Courtesy of Ethan A Huff @ Natural News:
It isn’t a lack of food that is the driving force behind world hunger, but rather a lack of effective food distribution. An estimated 1.43 billion tons of food go to waste every single year around the world, according to United Nations Food and Agriculture Organization (FAO) estimates, which is enough to feed some 3.48 billion people in need.
During a recent UN forum, fixing this out-of-control problem was a primary topic of discussion. Entitled “Feeding the World: Food, Agriculture and Environment,” the gathering, which took place in Naples, Italy, focused on ways to reign in the waste problem and develop new ways of conserving the food that we already have.
“We need a transformative change in our food and agricultural policies to have sustainability,” explained Ren Wang, Assistant Director-General of FAO’s Agriculture and Consumer Protection Department.
More food is being produced now compared to 60 years ago, and the overall percentage of people who are considered undernourished has dropped from 18.7 percent two decades ago to about 11.3 percent today. But the sheer volume of food that ends up in dumpsters and landfills is shockingly high, and more can be done to save it.
Based on the data, about one-third of the food produced globally ends up in the trash can. In monetary terms, this represents losses of about $680 billion annually in developed countries and $310 billion in developing countries, according to the SAVE FOOD initiative.
Meanwhile, some 805 million people across the globe suffer daily from a lack of adequate nourishment. This is despite the fact that everyone on the planet could consume about 2,800 calories every day based on current output levels — that is, if all the food currently produced was distributed evenly.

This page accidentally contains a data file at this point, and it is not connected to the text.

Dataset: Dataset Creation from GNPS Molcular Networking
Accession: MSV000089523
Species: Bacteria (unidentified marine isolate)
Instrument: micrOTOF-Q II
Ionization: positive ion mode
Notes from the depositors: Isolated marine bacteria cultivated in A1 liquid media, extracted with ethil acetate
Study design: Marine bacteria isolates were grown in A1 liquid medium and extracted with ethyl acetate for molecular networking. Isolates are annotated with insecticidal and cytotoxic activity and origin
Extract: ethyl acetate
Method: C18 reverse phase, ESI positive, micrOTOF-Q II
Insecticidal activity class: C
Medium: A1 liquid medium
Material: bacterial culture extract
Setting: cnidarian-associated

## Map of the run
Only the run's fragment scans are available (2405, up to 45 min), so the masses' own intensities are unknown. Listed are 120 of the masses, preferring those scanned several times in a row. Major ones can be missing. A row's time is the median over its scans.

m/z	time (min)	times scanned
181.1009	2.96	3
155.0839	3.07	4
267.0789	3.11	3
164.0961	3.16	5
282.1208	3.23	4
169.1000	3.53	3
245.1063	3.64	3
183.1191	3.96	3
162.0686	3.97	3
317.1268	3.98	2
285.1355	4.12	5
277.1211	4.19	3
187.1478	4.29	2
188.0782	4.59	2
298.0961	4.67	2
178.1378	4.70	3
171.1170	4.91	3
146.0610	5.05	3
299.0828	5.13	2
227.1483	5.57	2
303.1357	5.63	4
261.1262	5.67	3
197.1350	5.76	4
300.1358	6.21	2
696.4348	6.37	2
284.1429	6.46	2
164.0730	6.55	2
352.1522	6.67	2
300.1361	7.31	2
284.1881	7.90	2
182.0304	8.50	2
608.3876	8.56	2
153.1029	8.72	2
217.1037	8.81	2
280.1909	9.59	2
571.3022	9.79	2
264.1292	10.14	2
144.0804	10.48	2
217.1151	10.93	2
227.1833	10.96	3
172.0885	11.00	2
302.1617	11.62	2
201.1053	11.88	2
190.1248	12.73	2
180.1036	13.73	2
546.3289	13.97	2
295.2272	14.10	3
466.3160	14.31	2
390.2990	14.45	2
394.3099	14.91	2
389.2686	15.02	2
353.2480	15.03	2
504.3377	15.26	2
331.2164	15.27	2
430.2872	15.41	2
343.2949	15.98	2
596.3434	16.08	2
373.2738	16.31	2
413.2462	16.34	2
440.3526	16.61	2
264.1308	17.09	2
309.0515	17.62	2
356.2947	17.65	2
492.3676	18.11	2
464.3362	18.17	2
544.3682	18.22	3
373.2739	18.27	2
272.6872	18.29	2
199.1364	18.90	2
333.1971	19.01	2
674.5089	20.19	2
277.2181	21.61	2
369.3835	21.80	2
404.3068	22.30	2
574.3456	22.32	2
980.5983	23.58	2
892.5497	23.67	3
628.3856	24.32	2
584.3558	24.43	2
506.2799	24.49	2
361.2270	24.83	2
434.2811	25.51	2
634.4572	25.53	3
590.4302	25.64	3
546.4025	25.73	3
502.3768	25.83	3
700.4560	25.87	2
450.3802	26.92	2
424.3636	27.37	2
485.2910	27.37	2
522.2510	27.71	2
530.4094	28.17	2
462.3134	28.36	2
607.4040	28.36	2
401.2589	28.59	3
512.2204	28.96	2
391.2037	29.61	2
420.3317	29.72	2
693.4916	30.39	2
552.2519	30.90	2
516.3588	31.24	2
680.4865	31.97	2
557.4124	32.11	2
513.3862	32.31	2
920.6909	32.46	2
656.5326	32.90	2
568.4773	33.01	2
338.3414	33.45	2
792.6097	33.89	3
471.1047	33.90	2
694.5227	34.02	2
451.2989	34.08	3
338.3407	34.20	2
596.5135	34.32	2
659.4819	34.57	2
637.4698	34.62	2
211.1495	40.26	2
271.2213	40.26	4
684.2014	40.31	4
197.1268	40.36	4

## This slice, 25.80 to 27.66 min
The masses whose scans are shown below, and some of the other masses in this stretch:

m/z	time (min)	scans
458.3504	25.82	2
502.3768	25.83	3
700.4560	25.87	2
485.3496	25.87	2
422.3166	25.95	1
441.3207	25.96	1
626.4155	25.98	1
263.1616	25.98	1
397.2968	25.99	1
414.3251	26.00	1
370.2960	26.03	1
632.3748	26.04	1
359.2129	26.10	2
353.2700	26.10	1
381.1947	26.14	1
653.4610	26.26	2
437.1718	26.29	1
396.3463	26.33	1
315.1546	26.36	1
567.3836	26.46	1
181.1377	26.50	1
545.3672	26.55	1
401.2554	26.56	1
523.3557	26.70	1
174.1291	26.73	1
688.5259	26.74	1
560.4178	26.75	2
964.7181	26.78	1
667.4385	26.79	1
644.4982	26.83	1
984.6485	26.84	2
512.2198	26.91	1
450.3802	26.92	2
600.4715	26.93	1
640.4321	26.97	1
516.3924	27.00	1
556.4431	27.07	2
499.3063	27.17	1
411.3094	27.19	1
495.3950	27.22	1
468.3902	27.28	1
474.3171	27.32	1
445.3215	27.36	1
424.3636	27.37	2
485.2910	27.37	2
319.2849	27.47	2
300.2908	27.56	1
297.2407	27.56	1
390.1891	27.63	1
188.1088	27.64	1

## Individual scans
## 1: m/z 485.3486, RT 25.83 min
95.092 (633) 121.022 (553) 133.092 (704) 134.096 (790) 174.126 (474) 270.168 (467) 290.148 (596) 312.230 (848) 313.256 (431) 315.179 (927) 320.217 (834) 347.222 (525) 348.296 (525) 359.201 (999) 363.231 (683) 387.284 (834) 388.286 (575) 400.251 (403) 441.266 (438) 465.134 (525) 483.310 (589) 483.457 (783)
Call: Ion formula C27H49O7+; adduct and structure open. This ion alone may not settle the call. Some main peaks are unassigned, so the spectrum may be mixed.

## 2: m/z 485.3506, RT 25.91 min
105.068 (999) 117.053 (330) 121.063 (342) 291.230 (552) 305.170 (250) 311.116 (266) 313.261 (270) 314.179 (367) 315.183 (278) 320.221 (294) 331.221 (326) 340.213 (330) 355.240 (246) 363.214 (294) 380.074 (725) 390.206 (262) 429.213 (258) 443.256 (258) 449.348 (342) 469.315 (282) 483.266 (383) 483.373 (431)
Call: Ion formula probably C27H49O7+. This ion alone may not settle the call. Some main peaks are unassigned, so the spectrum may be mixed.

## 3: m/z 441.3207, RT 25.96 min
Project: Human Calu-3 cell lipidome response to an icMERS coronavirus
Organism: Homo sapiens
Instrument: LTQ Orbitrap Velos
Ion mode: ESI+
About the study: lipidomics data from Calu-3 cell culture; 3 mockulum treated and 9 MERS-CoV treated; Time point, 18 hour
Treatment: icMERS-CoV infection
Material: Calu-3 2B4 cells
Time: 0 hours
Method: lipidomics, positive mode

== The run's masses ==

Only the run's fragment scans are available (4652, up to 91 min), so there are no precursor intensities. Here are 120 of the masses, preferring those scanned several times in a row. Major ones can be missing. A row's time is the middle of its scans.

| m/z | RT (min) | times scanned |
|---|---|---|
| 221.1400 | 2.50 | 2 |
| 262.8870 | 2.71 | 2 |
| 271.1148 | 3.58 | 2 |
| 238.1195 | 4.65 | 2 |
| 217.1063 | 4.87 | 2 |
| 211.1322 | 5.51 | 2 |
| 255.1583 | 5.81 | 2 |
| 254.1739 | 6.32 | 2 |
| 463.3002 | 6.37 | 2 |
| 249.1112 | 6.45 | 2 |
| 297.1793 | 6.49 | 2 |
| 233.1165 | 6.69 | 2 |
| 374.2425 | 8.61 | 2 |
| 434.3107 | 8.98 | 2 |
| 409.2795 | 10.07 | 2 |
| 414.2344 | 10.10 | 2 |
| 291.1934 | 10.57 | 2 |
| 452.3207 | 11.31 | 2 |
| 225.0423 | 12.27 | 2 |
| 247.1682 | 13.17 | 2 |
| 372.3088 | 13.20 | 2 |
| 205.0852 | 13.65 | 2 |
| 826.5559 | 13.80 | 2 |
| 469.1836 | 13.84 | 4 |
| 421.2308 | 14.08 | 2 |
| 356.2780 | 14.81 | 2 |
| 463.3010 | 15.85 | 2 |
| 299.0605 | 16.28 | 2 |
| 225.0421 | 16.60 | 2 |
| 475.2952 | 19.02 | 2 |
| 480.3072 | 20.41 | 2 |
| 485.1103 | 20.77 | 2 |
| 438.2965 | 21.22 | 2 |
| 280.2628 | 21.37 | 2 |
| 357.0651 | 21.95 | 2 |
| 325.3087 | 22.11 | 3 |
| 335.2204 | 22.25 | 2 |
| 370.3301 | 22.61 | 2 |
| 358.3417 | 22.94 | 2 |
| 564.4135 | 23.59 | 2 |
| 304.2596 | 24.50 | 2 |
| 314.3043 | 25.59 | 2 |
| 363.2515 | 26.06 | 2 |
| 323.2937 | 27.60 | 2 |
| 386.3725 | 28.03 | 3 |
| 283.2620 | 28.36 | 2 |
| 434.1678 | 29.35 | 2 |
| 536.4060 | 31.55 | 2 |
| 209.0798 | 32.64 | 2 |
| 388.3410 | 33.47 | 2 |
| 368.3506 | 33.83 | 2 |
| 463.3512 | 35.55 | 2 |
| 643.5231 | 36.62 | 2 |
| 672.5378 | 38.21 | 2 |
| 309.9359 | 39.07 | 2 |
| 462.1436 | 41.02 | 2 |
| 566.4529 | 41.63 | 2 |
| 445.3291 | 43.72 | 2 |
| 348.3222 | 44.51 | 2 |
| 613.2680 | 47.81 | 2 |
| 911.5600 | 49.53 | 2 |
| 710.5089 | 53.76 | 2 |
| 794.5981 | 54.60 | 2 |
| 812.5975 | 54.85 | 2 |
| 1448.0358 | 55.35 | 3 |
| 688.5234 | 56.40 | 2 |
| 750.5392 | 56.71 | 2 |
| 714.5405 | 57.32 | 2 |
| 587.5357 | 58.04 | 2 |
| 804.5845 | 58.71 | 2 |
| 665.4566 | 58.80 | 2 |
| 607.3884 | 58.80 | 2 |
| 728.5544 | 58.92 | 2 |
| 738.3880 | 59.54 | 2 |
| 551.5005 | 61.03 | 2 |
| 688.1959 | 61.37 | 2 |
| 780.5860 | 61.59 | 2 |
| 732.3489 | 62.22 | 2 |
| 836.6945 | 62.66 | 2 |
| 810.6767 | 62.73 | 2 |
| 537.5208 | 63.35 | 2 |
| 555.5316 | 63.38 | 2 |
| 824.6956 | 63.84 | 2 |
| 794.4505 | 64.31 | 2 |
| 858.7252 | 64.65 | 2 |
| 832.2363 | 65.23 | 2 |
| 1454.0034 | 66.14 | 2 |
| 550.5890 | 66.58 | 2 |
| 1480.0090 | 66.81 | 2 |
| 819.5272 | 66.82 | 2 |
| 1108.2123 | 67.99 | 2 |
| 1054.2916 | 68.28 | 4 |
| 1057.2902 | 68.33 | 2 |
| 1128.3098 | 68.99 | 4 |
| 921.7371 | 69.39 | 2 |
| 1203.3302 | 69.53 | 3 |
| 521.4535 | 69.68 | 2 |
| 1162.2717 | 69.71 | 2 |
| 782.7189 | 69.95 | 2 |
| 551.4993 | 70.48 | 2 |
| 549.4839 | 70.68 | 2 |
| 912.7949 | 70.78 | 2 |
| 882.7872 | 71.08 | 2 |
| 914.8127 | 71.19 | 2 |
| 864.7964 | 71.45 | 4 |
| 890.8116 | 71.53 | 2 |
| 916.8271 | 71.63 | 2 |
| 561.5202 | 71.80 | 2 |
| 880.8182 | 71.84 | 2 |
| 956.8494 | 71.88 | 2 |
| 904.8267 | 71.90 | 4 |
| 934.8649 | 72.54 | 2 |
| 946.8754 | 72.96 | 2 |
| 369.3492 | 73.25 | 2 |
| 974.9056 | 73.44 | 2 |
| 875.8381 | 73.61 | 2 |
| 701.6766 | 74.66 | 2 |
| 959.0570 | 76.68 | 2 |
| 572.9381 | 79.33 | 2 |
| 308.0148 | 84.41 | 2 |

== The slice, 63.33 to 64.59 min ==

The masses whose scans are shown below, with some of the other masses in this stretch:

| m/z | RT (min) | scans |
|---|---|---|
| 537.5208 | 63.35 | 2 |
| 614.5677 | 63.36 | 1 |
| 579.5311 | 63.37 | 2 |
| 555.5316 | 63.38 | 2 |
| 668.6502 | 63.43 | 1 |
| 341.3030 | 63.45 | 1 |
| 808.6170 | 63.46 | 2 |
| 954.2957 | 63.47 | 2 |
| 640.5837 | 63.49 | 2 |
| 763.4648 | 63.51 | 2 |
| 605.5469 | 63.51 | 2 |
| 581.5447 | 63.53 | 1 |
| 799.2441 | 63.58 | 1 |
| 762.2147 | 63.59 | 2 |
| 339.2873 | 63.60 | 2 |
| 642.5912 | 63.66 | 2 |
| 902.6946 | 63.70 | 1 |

Food waste occurs primarily at the retail, consumer level in developed countries; supply level in developing countries
Where the bulk of this food waste primarily occurs differs greatly depending on the country. In Europe, which is mostly industrialized, grocery stores and supermarkets are the biggest food wasters, as are consumers. But in the developing world, it is the supply chain that is most responsible for food waste.
“In wealthy countries, food waste often occurs at the level of the retailer or consumer, either at the grocery store or at home where a lot of food is thrown away,” stated Gary Gardner, a senior fellow at the research and outreach group Worldwatch Institute.
This is abundantly evident in the U.S. as well, where nearly half of the food produced is discarded. And like in many areas of Europe, trying to salvage this food is considered to be a crime, with so-called “dumpster divers” facing criminal charges for the offense of trying to salvage tossed food.
In the developing world, farms and processing plants waste most of the food, as logistics systems for transforming food intact without spoilage or damage is lacking.
“Food is lost because usually there aren’t systems for getting it to processing facilities and then to the consumer efficiently,” added Gardner.
If anything, all this waste just proves that the industrialized food model is inherently flawed, and that centralized food planning is highly inefficient. Small-scale family farming has always been the most effective way of producing food efficiently with minimal waste, and it is something that even the UN now acknowledges as superior.
“[C]onsumers in rich countries waste almost as much food [245 million tons] as the entire net food production of sub-Saharan Africa [254 million tons],” says the SAVE FOOD initiative.
“[If even] just one-fourth of the food currently lost or wasted globally could be saved, it would be enough to feed 870 million hungry people in the world.”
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